The biggest winners in the last decade have been the middle-income earners, who have been able to escape the effects of the housing crisis and the economic meltdown.
Photo: Peter Braig The other winners have been middle- and low-income renters, who are seeing their rental costs go down thanks to low interest rates and higher mortgage rates.
But they are also seeing their rents go up as well.
In a statement this week, the RBA warned that rent increases would be “particularly detrimental to those renting privately”.
A number of experts have warned that if rent is rising faster than inflation, it could be a sign that people are becoming increasingly dependent on their landlords.
“I think people have got to get used to being the landlord, and the landlords are the one that are going to have to do something about that,” said David Poulton, an economist at the University of Melbourne.
While the RBC report was based on rental data, Poulson said it was unlikely that rental costs would necessarily increase if the RCA’s figures were wrong.
Rent increases would probably go up even if the rate of inflation is lower, he said.
“We need to make sure that the government is providing a little bit of insulation to those people who are paying higher rent.”
The RBA also cautioned that if rents did increase, it was probably because of “economic uncertainty”, meaning it would be difficult for many households to afford a rent increase.
But if the rental market were to slow down, it might make renting more affordable for renters who have lost jobs or are out of work, or who are not currently renting.
The rise in rents in Victoria is due in part to rising rents across the state.
In January, the average rental cost for a home was $1.2 million in Victoria.
That is up 9 per cent since December, and it is up 11 per cent from a year ago.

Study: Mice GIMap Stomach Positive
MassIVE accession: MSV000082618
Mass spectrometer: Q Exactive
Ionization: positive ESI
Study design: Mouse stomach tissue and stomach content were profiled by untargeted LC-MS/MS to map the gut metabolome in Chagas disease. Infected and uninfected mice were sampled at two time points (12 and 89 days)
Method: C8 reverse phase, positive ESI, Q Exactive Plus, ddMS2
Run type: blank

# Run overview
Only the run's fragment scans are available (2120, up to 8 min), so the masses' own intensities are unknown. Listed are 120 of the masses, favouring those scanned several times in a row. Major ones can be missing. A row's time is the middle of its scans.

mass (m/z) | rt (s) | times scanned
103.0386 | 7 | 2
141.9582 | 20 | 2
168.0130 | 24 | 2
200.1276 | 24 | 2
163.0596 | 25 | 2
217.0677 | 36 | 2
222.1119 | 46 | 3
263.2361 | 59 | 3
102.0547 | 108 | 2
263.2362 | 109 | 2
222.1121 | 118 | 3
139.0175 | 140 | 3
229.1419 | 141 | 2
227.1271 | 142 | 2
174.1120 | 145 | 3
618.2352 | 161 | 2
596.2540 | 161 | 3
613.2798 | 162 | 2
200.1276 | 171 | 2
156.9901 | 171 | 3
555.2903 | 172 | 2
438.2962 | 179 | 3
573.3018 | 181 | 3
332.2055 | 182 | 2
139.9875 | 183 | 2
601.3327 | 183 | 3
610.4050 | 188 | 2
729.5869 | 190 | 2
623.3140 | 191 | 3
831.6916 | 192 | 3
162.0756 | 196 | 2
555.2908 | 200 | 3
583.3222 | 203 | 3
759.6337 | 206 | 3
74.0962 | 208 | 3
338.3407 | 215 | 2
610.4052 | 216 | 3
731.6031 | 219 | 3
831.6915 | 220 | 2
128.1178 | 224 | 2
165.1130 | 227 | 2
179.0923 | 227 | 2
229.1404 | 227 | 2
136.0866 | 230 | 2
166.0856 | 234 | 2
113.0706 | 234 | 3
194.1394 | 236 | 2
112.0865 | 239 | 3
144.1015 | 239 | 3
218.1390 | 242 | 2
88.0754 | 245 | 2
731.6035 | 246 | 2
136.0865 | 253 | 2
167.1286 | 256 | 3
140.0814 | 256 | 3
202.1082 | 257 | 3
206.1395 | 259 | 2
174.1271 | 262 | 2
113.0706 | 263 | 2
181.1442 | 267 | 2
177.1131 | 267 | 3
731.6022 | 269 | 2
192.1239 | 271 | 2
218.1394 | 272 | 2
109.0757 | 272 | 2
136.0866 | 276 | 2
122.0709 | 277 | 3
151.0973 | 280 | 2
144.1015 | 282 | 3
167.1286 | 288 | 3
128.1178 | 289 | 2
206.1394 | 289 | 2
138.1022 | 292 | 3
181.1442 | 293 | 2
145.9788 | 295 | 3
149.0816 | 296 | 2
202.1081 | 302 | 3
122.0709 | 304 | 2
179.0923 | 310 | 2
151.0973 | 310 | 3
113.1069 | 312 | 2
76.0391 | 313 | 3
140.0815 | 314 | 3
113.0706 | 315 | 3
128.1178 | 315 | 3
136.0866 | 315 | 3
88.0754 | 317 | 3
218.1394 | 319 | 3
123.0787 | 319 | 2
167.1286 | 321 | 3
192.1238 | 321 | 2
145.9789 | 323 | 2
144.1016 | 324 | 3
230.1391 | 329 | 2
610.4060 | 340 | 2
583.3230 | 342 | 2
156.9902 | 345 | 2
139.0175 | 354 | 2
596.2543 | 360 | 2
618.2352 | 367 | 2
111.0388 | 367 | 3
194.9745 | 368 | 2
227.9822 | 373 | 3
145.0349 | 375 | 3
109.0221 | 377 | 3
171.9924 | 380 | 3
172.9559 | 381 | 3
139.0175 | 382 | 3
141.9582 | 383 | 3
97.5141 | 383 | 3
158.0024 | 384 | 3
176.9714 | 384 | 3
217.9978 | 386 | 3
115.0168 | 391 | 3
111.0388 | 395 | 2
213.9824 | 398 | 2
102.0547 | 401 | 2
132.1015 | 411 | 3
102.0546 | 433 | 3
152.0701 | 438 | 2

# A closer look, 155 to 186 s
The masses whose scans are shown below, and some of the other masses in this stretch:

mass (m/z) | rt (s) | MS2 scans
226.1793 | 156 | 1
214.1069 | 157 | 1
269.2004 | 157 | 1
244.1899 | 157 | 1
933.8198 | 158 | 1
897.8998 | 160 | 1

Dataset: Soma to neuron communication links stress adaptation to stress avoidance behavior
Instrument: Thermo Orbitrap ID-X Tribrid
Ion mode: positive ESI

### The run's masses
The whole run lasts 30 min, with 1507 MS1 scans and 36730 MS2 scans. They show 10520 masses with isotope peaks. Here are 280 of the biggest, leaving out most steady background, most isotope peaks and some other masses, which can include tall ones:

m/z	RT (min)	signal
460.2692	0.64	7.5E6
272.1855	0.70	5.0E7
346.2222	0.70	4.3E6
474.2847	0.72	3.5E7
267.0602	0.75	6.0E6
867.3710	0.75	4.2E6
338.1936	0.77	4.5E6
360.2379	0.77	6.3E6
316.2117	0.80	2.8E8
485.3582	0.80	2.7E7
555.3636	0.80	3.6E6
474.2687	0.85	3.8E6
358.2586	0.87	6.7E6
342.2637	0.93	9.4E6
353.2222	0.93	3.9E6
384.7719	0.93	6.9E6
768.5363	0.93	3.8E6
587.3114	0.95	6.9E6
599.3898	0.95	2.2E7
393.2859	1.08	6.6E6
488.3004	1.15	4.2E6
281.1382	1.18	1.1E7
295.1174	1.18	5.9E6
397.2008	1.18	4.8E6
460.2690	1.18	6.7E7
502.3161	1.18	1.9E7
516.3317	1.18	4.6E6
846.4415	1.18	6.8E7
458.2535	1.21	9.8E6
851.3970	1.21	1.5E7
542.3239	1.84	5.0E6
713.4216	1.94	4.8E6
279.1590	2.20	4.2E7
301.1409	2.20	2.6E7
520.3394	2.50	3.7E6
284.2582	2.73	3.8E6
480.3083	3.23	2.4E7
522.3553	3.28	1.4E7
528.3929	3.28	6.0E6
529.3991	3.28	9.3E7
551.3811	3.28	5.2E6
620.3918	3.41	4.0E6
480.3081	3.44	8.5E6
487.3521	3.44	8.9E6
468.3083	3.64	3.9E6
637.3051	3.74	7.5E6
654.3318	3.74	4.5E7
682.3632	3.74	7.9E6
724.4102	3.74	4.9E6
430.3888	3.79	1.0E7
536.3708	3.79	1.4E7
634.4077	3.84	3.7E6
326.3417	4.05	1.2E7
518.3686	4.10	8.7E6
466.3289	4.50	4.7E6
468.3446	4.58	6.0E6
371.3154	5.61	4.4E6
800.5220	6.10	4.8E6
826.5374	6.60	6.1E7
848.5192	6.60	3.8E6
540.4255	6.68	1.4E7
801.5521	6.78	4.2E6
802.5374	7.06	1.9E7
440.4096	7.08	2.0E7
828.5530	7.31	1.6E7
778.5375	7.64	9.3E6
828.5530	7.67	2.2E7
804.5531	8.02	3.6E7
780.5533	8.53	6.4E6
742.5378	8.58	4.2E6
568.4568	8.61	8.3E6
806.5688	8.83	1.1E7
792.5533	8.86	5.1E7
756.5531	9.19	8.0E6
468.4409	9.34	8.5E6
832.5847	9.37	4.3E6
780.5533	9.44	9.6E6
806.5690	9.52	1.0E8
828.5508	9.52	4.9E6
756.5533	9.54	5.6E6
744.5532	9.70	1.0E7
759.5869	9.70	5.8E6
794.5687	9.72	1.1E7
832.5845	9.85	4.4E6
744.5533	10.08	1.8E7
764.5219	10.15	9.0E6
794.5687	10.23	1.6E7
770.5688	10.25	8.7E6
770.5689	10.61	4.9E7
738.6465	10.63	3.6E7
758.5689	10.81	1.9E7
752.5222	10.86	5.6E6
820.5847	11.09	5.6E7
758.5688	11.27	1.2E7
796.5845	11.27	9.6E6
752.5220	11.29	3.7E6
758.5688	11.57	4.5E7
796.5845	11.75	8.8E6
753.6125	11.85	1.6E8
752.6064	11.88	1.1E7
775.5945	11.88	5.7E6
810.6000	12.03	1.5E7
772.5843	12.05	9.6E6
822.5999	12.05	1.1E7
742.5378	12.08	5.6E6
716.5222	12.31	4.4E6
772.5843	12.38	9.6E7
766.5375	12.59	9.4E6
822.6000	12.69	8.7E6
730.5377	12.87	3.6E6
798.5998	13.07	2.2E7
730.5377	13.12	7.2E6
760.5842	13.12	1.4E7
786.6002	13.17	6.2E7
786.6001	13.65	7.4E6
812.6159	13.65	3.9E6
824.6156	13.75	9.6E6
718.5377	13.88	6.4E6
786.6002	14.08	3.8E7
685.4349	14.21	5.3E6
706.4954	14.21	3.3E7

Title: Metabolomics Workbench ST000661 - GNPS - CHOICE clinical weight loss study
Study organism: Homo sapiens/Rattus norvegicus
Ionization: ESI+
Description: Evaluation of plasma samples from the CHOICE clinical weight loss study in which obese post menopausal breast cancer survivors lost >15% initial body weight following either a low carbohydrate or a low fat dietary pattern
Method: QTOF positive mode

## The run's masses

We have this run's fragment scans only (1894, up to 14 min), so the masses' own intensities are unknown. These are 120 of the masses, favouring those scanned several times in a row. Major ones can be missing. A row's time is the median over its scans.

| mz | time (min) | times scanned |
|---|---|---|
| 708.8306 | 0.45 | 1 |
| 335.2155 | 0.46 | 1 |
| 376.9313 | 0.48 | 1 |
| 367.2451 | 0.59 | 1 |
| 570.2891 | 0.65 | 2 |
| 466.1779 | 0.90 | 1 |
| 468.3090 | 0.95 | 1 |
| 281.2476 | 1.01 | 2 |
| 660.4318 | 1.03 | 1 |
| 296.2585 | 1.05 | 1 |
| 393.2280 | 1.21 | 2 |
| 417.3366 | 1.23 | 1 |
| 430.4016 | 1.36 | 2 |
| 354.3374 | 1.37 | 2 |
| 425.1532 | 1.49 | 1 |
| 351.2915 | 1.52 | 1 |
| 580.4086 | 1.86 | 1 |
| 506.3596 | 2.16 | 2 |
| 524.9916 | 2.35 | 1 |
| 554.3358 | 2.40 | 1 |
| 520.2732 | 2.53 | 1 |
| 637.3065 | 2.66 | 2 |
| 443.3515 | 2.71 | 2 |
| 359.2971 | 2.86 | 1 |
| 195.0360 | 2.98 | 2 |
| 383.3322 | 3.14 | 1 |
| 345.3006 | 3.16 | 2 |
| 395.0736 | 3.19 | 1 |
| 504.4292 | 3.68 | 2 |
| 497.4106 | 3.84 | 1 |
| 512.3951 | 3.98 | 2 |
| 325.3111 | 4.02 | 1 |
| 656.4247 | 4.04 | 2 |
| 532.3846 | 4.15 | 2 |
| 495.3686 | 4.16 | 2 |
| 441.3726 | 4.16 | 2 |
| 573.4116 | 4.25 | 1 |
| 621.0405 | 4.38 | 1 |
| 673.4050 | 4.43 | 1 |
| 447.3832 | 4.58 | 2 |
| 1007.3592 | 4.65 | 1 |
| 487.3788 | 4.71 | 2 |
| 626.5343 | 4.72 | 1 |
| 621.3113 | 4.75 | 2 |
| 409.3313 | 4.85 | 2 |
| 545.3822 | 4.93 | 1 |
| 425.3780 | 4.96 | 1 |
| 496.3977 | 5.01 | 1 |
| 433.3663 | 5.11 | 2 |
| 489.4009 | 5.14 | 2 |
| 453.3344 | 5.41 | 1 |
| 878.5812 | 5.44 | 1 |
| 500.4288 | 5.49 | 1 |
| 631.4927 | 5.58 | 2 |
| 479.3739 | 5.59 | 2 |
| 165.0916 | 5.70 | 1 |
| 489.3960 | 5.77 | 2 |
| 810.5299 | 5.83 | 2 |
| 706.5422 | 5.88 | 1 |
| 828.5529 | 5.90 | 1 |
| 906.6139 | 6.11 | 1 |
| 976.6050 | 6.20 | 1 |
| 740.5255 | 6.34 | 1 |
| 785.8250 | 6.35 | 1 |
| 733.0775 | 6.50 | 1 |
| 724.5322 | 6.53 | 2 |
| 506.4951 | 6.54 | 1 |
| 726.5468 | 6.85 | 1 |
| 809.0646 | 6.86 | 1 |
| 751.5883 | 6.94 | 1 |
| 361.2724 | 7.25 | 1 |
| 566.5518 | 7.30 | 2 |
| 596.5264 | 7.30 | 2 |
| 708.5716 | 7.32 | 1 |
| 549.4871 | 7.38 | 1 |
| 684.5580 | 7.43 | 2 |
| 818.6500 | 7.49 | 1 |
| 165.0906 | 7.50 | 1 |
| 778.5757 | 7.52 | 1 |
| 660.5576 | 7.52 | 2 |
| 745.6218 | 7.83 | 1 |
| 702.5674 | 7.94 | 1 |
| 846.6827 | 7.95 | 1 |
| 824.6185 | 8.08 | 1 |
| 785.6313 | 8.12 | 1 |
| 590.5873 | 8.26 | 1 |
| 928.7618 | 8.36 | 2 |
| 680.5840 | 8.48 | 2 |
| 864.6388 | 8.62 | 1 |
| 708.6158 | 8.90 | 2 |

In Sydney, where rents have also increased by 10 per cent, the median rent has risen by 13 per cent over the past year, to $1,534 a month.
However, in Victoria, rents have increased in the past four months by a similar amount, according to data released by the Rental Trends Group.
A rent increase in Melbourne is not likely to slow the rent growth rate in the state, given that the cost of living is lower in Melbourne, according a report from the Australian Bureau of Statistics.
It said rents in Melbourne rose by 1.7 per cent in the six months to March, the most recent data available, compared to a 2.5 per cent increase in the same period last year.
There were also signs that rents in Sydney were likely to increase further, with a median rent for a two-bedroom apartment in Sydney rising 5.5 percent in the year to March to $2,936.
In Perth, the rental rate has also increased, by 3.1 per cent between March and March to a median of $2.2 per week.
Meanwhile, the cost to live in Victoria has risen at the fastest rate of any state, up by 3 per cent during the past 12 months.
And in NSW, rents are up by 7.4 per cent to $3,547, while in Tasmania, rents increased by 4.3 per cent.
Australia has had the highest average rent growth in the developed world in recent years.